The IPs that are on a specific SOC are enumerated in the soc files in the driver (e.g., vi.c soc15.c, etc.). There is a high level IP structure and each instance of the driver stores an array of all of the IPs on the SOC. Those IP structures have a common API and the driver enumerates the list and then for major operations like init, fini, suspend, resume, etc., the driver walks the list and calls that API for each IP on the SOC.

Most of the IPs on the GPU provide a light weight soft reset mechanism to reset that specific IP. Depending on the type of hang a soft reset may or may not be able to recover the IP. If it’s not, you have to do a full adapter reset. This resets the entire GPU. PSP and SMU do not support soft reset. They cannot be reset once stared without a full adapter reset. On older asics adapter reset was done by writing a special sequence to pci config space. Internally this reset was handled by the SMU. For vega10 and newer, full adapter reset is handled by the PSP (mode1 reset). Soft reset is not currently implemented for any of the IPs on vega10, but it works similarly to older IPs. That said, you don’t need soft reset if you have adapter reset. It should also be noted that in the event of an adapter reset, the contents of vram should not be considered reliable.

These acronyms, while we knew what some of them were through educated guesses, the rest were unknown and the amdgpu uses these throughout.


For anyone that wants it, here is an updated version of the PulseAudio patch for Qemu 3.0. Note that this is not my work and it should be attributed to the original author @Spheenik.

0001-PA-fixes.patch (24.0 KB)


Oh, I have also found that the Intel HDA device is the cause of most graphical stalls I have been seeing in game such as BF4. For the uninitiated, audio hardware often is used as a timing source, or synchronization for sound effects, so when the emulated device starts to mess up, applications will suffer. You can see this when you try to watch a YT video when the sound has dropped out, it runs slooooow or choppy and fast.

The solution (sort of) is to use the AC97 device, but there is no signed driver for windows 10 for this device. For testing I personally signed the driver to make it function and found the emulated sound experience to be exceptional, all stalling artifacts are gone.

Unfortunately I can not share this signed driver without a permission from Realtek to do so, nor am I willing to without auditing the source first. As such I have asked Realtek if they would be so kind as to release the source to this driver. Any IP contained in the driver is very public today, and being a device that is obsolete hopefully they will comply with the request.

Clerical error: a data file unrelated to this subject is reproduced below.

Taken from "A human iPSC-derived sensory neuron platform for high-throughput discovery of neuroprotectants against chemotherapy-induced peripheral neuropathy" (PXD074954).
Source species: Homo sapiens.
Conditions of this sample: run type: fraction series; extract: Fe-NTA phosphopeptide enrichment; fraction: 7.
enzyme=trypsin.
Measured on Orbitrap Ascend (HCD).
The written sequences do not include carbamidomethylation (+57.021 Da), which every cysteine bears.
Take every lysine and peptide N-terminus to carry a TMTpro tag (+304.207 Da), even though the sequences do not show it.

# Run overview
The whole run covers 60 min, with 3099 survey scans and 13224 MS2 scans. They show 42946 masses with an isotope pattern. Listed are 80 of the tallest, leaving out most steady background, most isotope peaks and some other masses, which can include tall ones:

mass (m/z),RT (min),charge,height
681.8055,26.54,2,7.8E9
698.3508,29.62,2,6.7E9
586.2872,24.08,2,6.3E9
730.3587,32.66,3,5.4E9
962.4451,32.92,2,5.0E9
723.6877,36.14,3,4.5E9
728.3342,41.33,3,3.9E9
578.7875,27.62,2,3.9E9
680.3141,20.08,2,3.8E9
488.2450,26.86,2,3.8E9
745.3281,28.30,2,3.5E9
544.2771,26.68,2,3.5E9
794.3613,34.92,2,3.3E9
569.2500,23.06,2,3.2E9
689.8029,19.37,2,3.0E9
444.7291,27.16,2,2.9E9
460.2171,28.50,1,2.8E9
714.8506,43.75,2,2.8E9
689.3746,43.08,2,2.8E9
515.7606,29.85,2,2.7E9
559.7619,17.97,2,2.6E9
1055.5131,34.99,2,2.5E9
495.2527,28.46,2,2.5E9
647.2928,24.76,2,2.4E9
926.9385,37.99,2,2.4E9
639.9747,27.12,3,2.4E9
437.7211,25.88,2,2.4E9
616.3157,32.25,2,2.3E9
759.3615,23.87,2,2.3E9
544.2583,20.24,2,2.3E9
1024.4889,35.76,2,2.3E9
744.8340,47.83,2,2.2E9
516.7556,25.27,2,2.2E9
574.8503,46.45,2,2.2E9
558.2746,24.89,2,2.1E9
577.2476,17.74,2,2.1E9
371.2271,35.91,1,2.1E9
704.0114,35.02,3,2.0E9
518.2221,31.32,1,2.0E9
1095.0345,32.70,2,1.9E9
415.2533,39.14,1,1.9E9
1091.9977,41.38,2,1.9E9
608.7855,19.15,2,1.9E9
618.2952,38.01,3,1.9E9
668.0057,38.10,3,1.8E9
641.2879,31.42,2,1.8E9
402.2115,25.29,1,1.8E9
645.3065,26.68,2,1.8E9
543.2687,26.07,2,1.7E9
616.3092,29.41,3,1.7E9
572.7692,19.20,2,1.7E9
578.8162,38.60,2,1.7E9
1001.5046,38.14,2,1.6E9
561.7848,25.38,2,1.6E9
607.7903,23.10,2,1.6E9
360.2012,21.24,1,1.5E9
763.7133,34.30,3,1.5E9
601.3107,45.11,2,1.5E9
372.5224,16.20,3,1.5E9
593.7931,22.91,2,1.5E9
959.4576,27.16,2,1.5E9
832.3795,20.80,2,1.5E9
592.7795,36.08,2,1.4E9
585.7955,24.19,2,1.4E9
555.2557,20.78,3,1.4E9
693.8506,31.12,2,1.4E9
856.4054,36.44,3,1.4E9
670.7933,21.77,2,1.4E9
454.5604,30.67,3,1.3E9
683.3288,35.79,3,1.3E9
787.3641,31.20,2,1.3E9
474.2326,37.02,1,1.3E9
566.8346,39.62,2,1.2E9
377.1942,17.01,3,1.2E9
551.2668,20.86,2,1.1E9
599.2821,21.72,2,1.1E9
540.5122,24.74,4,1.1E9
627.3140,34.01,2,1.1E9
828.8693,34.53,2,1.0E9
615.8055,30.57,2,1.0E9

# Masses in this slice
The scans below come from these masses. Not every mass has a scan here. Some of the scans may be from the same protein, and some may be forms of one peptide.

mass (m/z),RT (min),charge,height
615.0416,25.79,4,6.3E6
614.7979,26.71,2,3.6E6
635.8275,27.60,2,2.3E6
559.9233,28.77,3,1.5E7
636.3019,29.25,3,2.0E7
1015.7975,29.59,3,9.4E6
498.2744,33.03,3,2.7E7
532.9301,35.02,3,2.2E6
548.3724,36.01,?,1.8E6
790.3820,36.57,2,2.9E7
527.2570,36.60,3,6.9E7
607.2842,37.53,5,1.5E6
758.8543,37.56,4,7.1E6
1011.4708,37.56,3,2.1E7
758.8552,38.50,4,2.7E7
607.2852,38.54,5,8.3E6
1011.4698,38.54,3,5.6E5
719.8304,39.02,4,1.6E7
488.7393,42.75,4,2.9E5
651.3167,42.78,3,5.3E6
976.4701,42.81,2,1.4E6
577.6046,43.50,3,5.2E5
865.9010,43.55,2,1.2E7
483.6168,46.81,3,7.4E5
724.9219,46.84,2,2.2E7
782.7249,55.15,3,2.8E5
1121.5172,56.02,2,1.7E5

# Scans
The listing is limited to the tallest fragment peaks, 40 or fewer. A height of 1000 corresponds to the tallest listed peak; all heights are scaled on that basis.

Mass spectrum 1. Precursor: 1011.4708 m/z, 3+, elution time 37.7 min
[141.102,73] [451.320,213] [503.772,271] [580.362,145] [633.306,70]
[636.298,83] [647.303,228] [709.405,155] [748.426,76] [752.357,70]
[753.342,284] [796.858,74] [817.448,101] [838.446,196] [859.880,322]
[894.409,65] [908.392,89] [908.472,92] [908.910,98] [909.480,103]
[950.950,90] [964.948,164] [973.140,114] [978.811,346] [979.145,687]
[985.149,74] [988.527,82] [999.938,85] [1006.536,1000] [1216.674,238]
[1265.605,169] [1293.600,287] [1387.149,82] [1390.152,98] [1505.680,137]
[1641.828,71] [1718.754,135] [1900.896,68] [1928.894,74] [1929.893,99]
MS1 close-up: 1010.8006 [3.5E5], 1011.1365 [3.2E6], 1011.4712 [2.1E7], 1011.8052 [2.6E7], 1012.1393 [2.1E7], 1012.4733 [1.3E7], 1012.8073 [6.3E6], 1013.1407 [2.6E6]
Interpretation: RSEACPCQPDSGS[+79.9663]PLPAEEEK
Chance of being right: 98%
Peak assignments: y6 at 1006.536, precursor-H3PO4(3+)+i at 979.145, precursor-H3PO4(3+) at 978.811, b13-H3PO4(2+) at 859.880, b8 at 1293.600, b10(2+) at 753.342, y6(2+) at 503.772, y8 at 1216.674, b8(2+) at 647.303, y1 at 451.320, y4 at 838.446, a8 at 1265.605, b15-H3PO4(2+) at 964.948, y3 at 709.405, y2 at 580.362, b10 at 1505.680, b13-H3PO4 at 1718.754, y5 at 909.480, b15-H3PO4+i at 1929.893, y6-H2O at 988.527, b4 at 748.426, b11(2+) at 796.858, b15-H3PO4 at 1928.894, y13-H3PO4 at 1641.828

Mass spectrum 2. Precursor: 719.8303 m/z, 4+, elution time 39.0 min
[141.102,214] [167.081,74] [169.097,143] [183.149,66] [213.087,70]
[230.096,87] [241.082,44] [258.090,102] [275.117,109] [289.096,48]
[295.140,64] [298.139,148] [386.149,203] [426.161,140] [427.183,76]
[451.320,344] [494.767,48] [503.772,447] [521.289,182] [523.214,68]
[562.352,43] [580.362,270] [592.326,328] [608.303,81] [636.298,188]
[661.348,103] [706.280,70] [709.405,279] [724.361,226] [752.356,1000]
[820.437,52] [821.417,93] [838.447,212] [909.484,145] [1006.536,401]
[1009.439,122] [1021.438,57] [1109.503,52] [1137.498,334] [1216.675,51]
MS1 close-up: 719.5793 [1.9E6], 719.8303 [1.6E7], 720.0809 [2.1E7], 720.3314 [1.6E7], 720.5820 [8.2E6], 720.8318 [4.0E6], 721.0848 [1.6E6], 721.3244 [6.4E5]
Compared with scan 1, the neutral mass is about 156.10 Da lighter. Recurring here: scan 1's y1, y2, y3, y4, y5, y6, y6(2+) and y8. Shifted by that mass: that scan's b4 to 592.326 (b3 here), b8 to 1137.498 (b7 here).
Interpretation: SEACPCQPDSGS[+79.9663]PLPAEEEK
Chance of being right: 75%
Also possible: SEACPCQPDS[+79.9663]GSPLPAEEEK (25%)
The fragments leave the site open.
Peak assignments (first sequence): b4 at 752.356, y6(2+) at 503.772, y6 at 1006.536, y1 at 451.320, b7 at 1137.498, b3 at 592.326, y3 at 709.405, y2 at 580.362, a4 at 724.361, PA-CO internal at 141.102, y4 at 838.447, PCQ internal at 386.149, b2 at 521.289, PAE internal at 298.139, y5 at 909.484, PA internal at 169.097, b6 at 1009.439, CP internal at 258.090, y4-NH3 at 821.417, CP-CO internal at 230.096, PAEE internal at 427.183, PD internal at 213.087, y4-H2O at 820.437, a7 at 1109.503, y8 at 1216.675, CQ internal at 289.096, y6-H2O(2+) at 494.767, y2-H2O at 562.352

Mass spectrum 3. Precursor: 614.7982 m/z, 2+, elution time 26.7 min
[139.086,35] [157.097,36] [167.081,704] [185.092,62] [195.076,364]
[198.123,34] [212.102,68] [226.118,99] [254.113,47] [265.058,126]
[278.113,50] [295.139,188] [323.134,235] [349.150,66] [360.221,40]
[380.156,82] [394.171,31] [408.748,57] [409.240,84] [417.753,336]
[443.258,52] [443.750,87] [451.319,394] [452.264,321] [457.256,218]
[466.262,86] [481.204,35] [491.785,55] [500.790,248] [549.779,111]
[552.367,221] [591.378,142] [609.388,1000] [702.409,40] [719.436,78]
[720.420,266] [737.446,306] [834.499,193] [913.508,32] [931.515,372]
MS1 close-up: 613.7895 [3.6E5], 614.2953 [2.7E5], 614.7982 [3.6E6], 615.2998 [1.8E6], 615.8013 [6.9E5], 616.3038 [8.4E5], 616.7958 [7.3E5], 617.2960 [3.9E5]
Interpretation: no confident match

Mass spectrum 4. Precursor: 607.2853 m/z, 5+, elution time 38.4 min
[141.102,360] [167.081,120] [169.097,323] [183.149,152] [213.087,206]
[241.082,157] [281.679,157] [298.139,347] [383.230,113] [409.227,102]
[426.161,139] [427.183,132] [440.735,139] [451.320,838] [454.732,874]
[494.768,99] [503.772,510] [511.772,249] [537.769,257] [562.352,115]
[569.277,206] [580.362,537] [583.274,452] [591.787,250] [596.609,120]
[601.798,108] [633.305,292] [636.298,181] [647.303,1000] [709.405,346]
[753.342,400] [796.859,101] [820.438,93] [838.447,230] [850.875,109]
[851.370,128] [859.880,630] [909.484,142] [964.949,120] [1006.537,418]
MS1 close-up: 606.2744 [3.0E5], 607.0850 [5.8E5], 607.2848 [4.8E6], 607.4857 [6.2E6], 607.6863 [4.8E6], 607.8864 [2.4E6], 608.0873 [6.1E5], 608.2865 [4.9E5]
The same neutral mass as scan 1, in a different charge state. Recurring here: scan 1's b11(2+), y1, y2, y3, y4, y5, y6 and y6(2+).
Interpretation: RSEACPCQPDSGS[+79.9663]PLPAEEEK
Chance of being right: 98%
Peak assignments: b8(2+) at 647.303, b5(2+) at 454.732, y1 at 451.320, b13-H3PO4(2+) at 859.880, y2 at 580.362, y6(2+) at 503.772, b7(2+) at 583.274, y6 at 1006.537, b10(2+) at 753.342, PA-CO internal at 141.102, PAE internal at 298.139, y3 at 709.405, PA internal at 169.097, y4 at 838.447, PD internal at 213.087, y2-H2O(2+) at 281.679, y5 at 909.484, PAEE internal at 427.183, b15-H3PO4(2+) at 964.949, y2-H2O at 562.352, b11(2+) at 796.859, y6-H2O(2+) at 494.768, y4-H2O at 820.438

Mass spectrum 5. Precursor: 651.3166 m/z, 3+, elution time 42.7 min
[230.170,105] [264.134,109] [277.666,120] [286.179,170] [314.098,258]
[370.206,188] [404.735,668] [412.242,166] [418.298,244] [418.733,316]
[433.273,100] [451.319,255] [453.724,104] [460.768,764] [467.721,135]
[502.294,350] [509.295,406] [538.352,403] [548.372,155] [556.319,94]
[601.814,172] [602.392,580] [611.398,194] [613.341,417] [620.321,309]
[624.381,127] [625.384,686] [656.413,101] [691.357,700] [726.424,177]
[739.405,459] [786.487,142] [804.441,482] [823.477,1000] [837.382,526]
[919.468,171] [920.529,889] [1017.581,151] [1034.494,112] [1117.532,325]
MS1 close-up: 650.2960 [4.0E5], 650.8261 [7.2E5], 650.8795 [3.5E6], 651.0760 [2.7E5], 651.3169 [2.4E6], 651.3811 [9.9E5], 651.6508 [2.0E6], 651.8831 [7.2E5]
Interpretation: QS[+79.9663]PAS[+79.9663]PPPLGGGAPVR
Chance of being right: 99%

If they do so I will build a version for the Qemu HDA device and sign it for Windows 10.


Finally back at work on Looking Glass, over the past few days I have implemeted the core of the new modern OpenGL ES renderer (EGL). It’s still missing a few things such as mouse rendering, text, splash screen, etc… but enough is there to mess around with it.

The EGL renderer supports NV12 YUV420 decoding via OpenGL shaders, which finally makes this feature testable, however it seems the capture performance in Windows still needs some work as it’s on par with full resolution RGB still.

Hopefully over the next week I will be able to get the EGL renderer polished up and ready for release, and once done an official A12 release will be tagged.


Initial cursor rendering code went in today for the EGL renderer. Currently only masked colour and rgba cursors are supported at this time, monochrome will require a little more work.


Monochrome cursors are now working with the new renderer.


Updates to the DXGI capture wen’t in today that improve latency substantially and framerates somewhat.


I am too lazy to retype this, and just remembered that there is a change log here, so I am copying this directly from patreon to catch this thread up.

A bit of news
I figured it’s been a while since my last post and while it seems quiet here a ton of time has been poured into Looking Glass over the past month. I apologise if people are expecting blow by blow updates here, however as I am sure you are all aware, there is an enormous amount of time involved in programming, testing, tweaking, tuning, etc. Rather then spending my free time posting about the changes as they go in I feel that it is more important to put my time into the project that you are all so kindly donating towards. As always, you can view the GitHub commit history to see the work as it progresses.
With all that said, here are a few things of note.

  • OpenGL ES is nearly complete, it’s missing a few bells and whistles and once done it will become the default renderer.

  • A lot of effort has been spent in refactoring and profiling the DXGI capture code in the host application, several changes have been made that improve latency. At this point it seems that we are now faster then the capture API and any graphical stalls can now be blamed on the GPU’s implementation of the capture API.

  • Frame drops/microstutters that were previously seen when moving the cursor have been (at least in my setup) eliminated. Cursor updates are now completely decoupled from the capture stream and updates are now correctly accumulated fixing several rare instances of odd cursor behaviour.

  • Unfortunately as part of this refactoring there is currently a problem with Resolution Switching, the host application is crashing from time to time, I am yet to investigate this.

With all the above changes I have been successful in obtaining 60FPS at 5760x1200, spanning three monitors on the client. This was done by creating a custom resolution in the NVIDIA Control Panel for this mode and then launching the looking glass client with the arguments required to span my three physical monitors.

./looking-glass-client -d -n -x 0 -y 1080 -w $((1920*3)) -b 1200